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15 Responses

  1. CALpumper
    CALpumper September 25, 2008 at 9:11 pm | | Reply

    Woo hoo!!!!!!!!!!!!!!!!!!!
    I’m dancin’! But in my living room….

    And yeah, whatever, at least he signed it, there was so much worry he wouldn’t.

    Woo hoo again!

  2. Gene
    Gene September 26, 2008 at 3:03 am | | Reply

    Wonderful. The lawyers are dancing in the streets, the employers are saddled with more costly regulation and the diabetics in the country are shouldered with more public misperception about how badly disabled they are.

    When the government extends its protective arms around people, the net effect is never benign.

  3. Elijah M
    Elijah M September 26, 2008 at 7:54 am | | Reply

    Gene: don’t turn this into a treatise on the evils of big government. The unregulated utopia you seem to crave is alive and well, if you’re willing to look in the right places. It’s called the THIRD WORLD.

  4. adam
    adam September 26, 2008 at 4:38 pm | | Reply

    Thank you for bringnig this to my attention, Amy. Not sure what the implication is for an adult working with type 1 DM.

  5. Jim
    Jim September 26, 2008 at 9:36 pm | | Reply

    “This will still likely stand as one of the few good moves that history will recall in association with this particular Administration”

    I’d also add that preventing another terrorist attack on US Soil since 9/11 should be at least one other good move history may recall.

    But not to get political…

    Good question adam. Amy can you help us understand what this may mean for working adults with type 1 DM? For example, would we be able to claim “points” on federal job applications for now being classified as having a disability? Not that I’m a gov’t employee but am very curious as I did a fellowship with the feds and know that is how their application process works. Points for various criteria etc.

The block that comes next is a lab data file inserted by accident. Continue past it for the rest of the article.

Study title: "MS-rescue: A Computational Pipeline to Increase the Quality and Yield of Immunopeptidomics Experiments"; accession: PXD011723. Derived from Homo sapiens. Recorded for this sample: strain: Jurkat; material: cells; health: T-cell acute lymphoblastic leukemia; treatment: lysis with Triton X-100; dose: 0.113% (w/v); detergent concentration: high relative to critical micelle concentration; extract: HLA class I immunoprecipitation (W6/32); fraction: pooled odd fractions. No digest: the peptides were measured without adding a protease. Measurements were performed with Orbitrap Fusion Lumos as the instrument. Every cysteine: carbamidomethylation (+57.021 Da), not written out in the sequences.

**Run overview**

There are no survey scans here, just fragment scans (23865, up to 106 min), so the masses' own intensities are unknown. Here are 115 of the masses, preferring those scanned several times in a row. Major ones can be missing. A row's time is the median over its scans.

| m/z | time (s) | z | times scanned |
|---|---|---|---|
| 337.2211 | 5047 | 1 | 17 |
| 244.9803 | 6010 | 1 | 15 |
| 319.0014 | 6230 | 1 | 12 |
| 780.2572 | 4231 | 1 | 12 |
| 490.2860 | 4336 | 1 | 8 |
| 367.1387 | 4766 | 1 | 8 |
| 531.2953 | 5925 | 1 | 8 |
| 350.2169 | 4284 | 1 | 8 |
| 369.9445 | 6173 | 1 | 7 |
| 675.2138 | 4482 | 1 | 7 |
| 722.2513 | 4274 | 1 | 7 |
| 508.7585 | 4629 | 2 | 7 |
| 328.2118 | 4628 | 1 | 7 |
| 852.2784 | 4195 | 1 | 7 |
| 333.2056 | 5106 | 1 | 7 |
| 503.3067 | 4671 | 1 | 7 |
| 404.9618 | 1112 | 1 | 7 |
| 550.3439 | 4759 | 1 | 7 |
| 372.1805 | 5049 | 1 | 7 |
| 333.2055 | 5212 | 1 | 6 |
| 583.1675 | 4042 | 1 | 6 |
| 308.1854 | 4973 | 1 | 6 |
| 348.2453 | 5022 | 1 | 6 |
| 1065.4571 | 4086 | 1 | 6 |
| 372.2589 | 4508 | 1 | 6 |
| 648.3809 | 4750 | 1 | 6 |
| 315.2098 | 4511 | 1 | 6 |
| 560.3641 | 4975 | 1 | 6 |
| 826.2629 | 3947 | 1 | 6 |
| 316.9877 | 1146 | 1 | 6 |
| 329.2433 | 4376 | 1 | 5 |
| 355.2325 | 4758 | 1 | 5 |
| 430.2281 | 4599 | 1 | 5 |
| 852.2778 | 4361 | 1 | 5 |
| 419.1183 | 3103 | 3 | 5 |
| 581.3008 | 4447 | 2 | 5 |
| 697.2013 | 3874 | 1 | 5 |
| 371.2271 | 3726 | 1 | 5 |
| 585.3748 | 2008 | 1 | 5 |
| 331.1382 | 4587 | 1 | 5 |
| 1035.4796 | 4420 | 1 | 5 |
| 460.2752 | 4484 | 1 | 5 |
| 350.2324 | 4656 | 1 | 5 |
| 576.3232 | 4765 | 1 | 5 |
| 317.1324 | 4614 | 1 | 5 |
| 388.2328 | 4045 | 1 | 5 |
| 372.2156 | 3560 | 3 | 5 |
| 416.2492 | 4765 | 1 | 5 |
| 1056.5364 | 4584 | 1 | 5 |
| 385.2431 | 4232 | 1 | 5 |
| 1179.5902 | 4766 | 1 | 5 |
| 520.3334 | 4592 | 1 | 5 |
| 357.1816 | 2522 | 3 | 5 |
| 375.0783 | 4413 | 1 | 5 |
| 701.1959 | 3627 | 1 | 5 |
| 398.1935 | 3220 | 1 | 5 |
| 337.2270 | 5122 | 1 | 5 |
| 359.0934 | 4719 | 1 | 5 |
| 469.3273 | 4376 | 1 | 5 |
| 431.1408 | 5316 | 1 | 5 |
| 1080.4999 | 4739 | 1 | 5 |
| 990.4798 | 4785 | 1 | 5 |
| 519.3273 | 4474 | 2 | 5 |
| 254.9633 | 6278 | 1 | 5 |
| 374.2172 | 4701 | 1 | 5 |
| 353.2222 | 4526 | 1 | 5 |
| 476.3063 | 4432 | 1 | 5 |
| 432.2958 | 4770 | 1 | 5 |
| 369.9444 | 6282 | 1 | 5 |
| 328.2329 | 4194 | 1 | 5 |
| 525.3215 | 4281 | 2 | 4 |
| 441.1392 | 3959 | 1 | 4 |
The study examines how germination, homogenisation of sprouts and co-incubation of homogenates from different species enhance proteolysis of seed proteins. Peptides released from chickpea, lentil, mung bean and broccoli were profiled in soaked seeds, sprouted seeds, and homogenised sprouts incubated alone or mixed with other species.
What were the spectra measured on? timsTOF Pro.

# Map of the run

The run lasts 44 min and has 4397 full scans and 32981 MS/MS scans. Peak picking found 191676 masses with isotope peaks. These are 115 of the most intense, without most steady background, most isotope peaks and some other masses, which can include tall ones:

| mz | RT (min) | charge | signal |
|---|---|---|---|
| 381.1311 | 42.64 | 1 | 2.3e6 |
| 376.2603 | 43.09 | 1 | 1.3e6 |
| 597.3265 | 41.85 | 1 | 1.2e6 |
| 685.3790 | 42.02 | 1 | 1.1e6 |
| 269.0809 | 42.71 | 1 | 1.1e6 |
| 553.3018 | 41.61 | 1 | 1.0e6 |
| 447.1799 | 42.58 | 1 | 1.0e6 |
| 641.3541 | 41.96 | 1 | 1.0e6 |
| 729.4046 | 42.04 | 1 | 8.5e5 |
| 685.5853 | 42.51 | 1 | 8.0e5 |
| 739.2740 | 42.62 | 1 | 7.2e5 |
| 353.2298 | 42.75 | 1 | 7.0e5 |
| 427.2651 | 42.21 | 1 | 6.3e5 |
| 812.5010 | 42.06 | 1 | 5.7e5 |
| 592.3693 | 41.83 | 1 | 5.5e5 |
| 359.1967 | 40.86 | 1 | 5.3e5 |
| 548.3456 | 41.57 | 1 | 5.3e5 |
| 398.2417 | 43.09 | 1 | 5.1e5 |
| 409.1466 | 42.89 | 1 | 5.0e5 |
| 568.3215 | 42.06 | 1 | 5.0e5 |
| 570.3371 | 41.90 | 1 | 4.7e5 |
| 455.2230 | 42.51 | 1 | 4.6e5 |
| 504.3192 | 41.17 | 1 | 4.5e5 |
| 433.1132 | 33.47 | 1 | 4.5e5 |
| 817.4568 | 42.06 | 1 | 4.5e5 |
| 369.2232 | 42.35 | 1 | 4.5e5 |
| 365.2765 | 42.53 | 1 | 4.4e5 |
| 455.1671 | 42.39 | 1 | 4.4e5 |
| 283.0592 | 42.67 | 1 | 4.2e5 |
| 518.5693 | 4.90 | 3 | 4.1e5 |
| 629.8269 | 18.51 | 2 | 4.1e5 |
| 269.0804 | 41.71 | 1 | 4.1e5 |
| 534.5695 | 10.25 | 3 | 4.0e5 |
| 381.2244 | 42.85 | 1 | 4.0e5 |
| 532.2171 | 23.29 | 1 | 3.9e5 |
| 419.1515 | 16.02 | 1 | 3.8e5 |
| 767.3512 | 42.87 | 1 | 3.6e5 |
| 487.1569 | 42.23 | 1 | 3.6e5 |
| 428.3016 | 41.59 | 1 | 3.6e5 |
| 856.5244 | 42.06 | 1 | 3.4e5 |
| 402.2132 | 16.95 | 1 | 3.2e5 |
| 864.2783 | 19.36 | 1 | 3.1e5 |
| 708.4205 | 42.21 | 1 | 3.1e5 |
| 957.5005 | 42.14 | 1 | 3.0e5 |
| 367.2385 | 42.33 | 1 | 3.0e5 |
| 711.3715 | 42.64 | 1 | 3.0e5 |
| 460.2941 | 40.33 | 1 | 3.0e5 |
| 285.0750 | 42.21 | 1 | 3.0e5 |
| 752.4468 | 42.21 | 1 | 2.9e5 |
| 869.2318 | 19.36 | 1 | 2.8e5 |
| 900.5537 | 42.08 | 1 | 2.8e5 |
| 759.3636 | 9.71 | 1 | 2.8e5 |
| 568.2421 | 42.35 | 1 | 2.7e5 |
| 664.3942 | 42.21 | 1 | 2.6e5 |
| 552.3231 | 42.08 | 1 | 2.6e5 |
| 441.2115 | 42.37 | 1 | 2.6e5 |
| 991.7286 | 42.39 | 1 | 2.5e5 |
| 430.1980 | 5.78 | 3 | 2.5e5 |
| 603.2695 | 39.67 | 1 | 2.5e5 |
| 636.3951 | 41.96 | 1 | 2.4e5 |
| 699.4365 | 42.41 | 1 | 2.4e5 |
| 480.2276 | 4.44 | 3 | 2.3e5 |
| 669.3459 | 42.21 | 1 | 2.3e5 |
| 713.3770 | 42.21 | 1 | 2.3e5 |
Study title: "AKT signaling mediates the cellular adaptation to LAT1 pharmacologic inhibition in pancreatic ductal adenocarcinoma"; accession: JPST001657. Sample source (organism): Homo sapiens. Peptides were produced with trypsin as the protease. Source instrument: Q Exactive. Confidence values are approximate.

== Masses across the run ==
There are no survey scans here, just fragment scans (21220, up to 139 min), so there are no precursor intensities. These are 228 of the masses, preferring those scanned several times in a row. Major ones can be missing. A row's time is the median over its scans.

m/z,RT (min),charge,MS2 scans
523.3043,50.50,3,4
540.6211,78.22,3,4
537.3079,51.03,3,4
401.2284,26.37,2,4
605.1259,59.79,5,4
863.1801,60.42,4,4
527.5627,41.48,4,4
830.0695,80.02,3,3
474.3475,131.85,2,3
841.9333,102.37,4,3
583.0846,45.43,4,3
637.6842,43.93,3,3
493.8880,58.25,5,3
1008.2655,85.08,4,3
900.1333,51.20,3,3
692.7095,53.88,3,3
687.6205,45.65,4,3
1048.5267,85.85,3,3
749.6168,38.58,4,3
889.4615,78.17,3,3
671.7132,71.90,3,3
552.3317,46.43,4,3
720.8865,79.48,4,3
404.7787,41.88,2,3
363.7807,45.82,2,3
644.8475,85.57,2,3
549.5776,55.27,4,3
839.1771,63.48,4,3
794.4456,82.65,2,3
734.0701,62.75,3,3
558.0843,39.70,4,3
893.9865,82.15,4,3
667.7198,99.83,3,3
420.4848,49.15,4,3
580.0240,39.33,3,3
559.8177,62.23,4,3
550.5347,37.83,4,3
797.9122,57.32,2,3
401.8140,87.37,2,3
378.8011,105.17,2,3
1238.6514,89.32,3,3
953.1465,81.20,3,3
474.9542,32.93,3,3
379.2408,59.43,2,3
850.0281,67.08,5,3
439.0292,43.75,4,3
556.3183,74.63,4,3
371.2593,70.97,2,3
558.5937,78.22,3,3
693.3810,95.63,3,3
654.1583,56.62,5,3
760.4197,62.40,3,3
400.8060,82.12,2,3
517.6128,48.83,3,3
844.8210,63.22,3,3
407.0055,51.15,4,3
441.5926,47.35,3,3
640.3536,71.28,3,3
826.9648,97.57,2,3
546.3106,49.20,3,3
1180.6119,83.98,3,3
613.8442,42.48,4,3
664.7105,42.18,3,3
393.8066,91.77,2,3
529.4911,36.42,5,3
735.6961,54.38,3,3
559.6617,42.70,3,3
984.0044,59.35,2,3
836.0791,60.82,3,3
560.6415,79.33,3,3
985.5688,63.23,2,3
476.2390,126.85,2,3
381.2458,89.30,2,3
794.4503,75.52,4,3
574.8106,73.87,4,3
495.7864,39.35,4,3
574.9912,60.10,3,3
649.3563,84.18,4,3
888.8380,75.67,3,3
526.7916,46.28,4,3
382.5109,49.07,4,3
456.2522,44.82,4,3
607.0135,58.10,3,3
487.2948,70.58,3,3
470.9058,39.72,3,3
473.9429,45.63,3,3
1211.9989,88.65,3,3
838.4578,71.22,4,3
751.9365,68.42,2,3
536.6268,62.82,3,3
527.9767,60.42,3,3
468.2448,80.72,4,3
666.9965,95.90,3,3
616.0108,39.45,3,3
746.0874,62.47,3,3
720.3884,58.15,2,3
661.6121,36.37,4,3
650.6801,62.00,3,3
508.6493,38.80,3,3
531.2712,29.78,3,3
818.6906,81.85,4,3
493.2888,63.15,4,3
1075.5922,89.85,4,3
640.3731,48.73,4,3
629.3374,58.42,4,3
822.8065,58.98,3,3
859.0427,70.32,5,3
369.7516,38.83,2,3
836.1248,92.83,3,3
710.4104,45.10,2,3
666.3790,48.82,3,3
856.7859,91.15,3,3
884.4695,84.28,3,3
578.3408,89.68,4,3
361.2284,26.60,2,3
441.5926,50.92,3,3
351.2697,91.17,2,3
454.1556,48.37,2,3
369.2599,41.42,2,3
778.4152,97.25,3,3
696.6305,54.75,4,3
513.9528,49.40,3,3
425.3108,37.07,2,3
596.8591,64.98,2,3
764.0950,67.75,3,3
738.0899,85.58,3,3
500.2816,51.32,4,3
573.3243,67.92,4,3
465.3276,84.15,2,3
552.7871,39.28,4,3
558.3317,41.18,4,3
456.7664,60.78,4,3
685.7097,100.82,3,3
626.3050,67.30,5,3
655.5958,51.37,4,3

Thanks! And thank you for your work and the site. It has been great to find and enjoy and learn from as a type 1 for 30 years. I appreciate your efforts in all areas.

  6. Gene
    Gene September 27, 2008 at 1:22 pm | | Reply

    Elijah: I’m just a realist, not a utopian. Until you’ve seen courts and administrative agencies in action enforcing these regulations, you have no idea of the price we pay for our measure of protection.

    Moreover, this law adds more baggage than it removes. The worst thing for all diabetics is the truly distorted perception of others that we are incapable of functioning at their level without a helping hand. Sorry, not me.

    Anyway, I have come to recognize that the large majority of those who frequent this site share the author’s leftward slant, (viz., “This will still likely stand as one of the few good moves that history will recall in association with this particular Administration” — puhleeze) and see no risk to liberty in strong government.

  7. Cherise
    Cherise September 27, 2008 at 8:12 pm | | Reply

    It’s about time he did something that doesn’t benefit him!!!

  8. Rose Annerino
    Rose Annerino September 28, 2008 at 1:26 pm | | Reply

    I’m glad he finally did something for the American welfare, I remember having disability social security, but when I should of had Medicade I was denied because it was ruled that my conditions would improve with treatment. Big joke to them I mean “what treatment?” I couldn’t afford any kind of treatment. It took7 years for me to qualify and of course I was much worse by than, so , I’m glad that he signed the darn thing so others wont have it hard to qualify for treatment for there condition.